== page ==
Student Carrying Suspicious Flashcards Cannot Sue TSA for Detaining Him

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A student detained at Philadelphia International airport over his Arabic flashcards cannot sue the Individual TSA and FBI agents who held him in custody, an appeals court has ruled.

3177014_m good for featureThe student, double-majoring in physics and Middle Eastern studies, carried Arabic-English flashcards in his backpack. Most of the cards carried everyday words such as “nice”, “sad,” and “friendly.”

According to HLS News Wire dome of the cards, however, included words like “bomb,” “terrorist,” and “explosion.” Chief Judge Theodore McKee of the Third Circuit Court of Appeals in Philadelphia noted that the student clearly had the right to have the materials, but “it is simply not reasonable to require TSA officials to turn a blind eye to someone trying to board an airplane carrying Arabic-English flashcards with words such as ‘bomb,’ ‘to kill,’ etc.” He added: “Rather, basic common sense would allow those officials to take reasonable and minimally intrusive steps to inquire into the potential passenger’s motivations.”

In August 2009 Nicholas George was detained at the Philadelphia airport where he was about to board a flight to California to begin his senior year at Pomona College. A TSA agent looking into his backpack found Arabic-English flashcards in his backpack. George sued the three TSA agents and two FBI agents who detained and interrogated him, and the federal government. In papers filed with the court George claimed he was handcuffed, locked in a cell for more than four hours, and subjected to aggressive questioning. George also sued three Philadelphia police officers, including the officer who put him in handcuffs.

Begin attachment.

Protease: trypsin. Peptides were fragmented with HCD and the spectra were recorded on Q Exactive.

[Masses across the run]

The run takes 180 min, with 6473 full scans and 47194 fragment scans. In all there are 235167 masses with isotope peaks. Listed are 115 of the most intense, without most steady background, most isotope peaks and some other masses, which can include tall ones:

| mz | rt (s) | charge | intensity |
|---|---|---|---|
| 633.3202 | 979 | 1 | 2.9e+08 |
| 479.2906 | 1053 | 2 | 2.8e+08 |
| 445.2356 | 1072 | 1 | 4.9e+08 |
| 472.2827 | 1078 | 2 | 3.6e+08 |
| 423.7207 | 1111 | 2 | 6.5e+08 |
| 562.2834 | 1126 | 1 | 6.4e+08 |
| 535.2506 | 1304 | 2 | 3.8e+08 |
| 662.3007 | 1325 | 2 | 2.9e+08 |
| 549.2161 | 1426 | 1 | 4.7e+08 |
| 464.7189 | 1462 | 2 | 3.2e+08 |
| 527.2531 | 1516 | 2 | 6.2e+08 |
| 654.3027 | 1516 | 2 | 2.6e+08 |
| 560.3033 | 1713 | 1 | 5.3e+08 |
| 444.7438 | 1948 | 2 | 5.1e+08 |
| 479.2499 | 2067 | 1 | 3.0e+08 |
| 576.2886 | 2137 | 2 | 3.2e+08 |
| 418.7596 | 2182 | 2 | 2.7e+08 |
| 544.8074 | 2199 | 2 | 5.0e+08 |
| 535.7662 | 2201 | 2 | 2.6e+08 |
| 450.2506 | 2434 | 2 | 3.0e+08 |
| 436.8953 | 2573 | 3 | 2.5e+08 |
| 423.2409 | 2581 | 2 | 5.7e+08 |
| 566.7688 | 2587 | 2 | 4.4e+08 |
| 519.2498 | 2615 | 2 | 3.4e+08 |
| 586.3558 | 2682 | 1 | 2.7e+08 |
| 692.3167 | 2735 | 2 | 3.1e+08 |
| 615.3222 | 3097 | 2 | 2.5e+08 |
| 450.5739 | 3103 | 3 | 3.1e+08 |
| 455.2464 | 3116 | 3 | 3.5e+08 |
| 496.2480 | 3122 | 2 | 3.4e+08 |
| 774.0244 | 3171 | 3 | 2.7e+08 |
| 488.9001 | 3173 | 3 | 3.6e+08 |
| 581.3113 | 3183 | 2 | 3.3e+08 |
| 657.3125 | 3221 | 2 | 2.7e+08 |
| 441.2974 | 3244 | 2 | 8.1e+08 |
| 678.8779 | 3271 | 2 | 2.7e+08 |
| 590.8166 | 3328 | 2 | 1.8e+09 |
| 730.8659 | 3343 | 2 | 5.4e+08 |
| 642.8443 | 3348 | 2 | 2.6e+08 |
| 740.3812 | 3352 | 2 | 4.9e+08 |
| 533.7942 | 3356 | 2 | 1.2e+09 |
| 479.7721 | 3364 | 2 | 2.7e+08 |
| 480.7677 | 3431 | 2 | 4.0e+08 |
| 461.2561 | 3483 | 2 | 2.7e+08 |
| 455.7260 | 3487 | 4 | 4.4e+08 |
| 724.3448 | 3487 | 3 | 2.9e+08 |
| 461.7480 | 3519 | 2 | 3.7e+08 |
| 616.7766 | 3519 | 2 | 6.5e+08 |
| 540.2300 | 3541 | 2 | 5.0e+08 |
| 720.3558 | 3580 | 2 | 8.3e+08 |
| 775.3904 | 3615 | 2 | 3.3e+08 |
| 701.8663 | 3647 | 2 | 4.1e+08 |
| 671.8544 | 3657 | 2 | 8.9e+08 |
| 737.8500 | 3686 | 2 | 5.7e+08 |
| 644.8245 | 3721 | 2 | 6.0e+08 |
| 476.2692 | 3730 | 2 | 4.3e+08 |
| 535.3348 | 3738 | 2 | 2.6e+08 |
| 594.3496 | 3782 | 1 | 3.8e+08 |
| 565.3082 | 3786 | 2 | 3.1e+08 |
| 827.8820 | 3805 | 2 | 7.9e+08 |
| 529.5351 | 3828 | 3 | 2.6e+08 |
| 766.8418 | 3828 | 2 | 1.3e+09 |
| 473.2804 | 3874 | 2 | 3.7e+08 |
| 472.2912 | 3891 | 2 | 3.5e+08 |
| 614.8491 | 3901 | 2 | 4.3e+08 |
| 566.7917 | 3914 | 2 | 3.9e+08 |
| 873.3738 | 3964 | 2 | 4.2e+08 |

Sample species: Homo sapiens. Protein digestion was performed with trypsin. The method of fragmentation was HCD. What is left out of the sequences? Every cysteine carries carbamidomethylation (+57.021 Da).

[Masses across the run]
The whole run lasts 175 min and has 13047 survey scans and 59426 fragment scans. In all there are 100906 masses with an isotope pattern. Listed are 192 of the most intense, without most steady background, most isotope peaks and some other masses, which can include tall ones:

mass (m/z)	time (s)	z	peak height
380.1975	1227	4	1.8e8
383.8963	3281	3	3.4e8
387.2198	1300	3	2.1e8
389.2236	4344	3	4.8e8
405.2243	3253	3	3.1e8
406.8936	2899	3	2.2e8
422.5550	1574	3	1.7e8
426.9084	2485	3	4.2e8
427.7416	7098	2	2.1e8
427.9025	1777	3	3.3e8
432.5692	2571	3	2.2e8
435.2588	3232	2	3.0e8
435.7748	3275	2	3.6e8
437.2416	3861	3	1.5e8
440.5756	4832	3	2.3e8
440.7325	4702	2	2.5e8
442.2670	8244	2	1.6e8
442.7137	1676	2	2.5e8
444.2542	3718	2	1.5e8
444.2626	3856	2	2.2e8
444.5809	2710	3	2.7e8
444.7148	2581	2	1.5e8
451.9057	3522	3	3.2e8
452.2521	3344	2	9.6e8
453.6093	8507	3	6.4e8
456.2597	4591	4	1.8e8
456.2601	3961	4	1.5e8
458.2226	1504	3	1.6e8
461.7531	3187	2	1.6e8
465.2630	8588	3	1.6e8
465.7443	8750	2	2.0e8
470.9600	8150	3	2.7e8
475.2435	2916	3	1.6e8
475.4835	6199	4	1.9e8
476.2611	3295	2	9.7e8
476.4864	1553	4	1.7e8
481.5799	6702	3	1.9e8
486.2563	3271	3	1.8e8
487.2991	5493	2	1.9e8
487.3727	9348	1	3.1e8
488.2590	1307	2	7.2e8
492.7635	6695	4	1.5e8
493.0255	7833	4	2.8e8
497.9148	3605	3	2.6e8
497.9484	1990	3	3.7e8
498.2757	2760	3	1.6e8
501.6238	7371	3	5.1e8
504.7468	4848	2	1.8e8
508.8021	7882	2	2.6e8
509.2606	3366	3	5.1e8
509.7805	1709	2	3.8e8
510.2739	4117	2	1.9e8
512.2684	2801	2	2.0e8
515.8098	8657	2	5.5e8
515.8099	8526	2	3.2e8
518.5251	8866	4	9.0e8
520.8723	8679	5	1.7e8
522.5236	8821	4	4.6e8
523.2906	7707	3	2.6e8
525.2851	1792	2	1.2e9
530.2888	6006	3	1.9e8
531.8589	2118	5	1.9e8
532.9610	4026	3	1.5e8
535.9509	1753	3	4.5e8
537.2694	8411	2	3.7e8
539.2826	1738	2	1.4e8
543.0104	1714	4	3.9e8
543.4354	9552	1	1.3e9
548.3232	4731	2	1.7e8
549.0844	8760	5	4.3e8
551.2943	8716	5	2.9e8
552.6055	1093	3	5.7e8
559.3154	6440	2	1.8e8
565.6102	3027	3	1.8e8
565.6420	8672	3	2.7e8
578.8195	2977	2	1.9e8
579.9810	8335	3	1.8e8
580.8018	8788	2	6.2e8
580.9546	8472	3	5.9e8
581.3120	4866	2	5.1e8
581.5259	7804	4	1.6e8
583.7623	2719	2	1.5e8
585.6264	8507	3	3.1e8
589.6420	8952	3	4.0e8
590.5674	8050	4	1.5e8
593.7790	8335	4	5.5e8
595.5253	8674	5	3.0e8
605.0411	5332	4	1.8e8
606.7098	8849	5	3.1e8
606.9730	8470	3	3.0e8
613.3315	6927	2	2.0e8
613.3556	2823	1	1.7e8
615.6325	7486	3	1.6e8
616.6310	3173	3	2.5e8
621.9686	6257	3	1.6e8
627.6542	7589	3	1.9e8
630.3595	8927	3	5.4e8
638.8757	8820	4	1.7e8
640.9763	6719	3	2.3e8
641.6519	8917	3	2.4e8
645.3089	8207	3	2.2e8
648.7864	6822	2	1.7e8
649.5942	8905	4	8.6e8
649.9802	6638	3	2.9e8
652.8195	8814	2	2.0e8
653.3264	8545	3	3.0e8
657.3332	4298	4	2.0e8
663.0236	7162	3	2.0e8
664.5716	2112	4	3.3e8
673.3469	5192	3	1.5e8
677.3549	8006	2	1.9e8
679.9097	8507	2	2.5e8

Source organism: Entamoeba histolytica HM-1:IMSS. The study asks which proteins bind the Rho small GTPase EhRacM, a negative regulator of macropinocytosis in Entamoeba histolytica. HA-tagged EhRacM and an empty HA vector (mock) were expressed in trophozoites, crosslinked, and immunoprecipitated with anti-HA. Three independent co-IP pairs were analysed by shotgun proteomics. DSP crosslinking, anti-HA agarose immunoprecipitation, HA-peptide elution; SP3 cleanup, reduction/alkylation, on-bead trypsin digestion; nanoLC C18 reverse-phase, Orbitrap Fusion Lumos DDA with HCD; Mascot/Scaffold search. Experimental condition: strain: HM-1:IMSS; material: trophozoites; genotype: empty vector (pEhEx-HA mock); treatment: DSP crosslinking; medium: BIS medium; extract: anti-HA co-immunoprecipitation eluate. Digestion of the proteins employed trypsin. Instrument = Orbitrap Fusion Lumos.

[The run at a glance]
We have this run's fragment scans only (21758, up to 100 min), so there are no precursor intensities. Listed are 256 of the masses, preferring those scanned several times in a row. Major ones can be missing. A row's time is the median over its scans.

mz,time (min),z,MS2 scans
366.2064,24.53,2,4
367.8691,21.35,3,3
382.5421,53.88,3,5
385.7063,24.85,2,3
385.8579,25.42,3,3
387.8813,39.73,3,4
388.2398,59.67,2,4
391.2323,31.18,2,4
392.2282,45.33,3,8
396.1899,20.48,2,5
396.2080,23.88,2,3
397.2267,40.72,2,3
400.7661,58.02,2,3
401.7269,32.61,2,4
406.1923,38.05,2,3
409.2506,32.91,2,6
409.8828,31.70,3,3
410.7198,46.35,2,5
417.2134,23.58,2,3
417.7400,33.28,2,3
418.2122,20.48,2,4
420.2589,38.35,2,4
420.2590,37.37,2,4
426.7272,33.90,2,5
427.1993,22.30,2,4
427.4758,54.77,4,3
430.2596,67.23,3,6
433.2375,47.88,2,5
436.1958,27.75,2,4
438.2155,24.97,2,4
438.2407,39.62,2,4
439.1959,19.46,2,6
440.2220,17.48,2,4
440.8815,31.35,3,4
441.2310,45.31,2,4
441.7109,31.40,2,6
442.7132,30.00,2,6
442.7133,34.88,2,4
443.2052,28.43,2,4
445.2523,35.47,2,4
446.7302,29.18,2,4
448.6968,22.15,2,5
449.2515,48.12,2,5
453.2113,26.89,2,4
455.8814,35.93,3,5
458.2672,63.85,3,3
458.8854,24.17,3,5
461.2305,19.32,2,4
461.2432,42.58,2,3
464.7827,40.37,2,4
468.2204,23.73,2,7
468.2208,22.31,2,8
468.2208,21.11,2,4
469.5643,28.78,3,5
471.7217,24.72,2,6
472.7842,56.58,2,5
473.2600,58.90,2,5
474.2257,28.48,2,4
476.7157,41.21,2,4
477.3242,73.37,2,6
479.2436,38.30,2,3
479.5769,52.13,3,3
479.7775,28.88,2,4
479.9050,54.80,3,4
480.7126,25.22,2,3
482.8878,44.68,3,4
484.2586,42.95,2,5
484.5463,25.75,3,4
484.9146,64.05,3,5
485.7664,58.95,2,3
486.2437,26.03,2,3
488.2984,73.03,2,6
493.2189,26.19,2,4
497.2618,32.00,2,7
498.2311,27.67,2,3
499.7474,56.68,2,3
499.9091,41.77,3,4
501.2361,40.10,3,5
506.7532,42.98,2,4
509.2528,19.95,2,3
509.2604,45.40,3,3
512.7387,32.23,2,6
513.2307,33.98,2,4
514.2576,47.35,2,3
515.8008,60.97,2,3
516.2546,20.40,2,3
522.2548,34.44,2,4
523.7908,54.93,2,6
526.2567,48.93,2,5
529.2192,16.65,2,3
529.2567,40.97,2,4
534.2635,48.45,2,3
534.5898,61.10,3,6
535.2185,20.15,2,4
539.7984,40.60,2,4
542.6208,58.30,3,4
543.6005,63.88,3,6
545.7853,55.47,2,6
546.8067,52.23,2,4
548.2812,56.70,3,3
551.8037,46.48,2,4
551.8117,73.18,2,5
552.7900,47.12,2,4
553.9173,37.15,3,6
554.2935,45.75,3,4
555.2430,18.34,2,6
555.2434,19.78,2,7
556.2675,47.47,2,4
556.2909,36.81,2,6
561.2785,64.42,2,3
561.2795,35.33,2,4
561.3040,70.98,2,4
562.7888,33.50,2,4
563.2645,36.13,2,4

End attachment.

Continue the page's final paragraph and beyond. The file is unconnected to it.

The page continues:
IHLS – Israel Homeland Security

Philly.com reports that, the Third Circuit Court of Appeals in Philadelphia reversed a lower court ruling, holding that the three TSA agents and two FBI agents have qualified immunity in the suit. Chief Judge Theodore McKee, writing for a three-judge Circuit Court panel, said the law enforcement officials’ actions were reasonable, and George cannot pursue claims against the individual agents.

George’s cases against Philadelphia police officers and the federal government are not affected by the ruling.

The court’s holding cautioned, though, that George’s detention was at the “outer boundary” of what is permissible under the Fourth Amendment, and “much of the concern that justified his detention dissipated” after agents determined he was not carrying weapons or explosives. The additional inquiry, however, remained warranted, McKee wrote.

Suspicion remained, that suspicion was objectively reasonable given the realities and perils of air passenger safety,” the ruling says.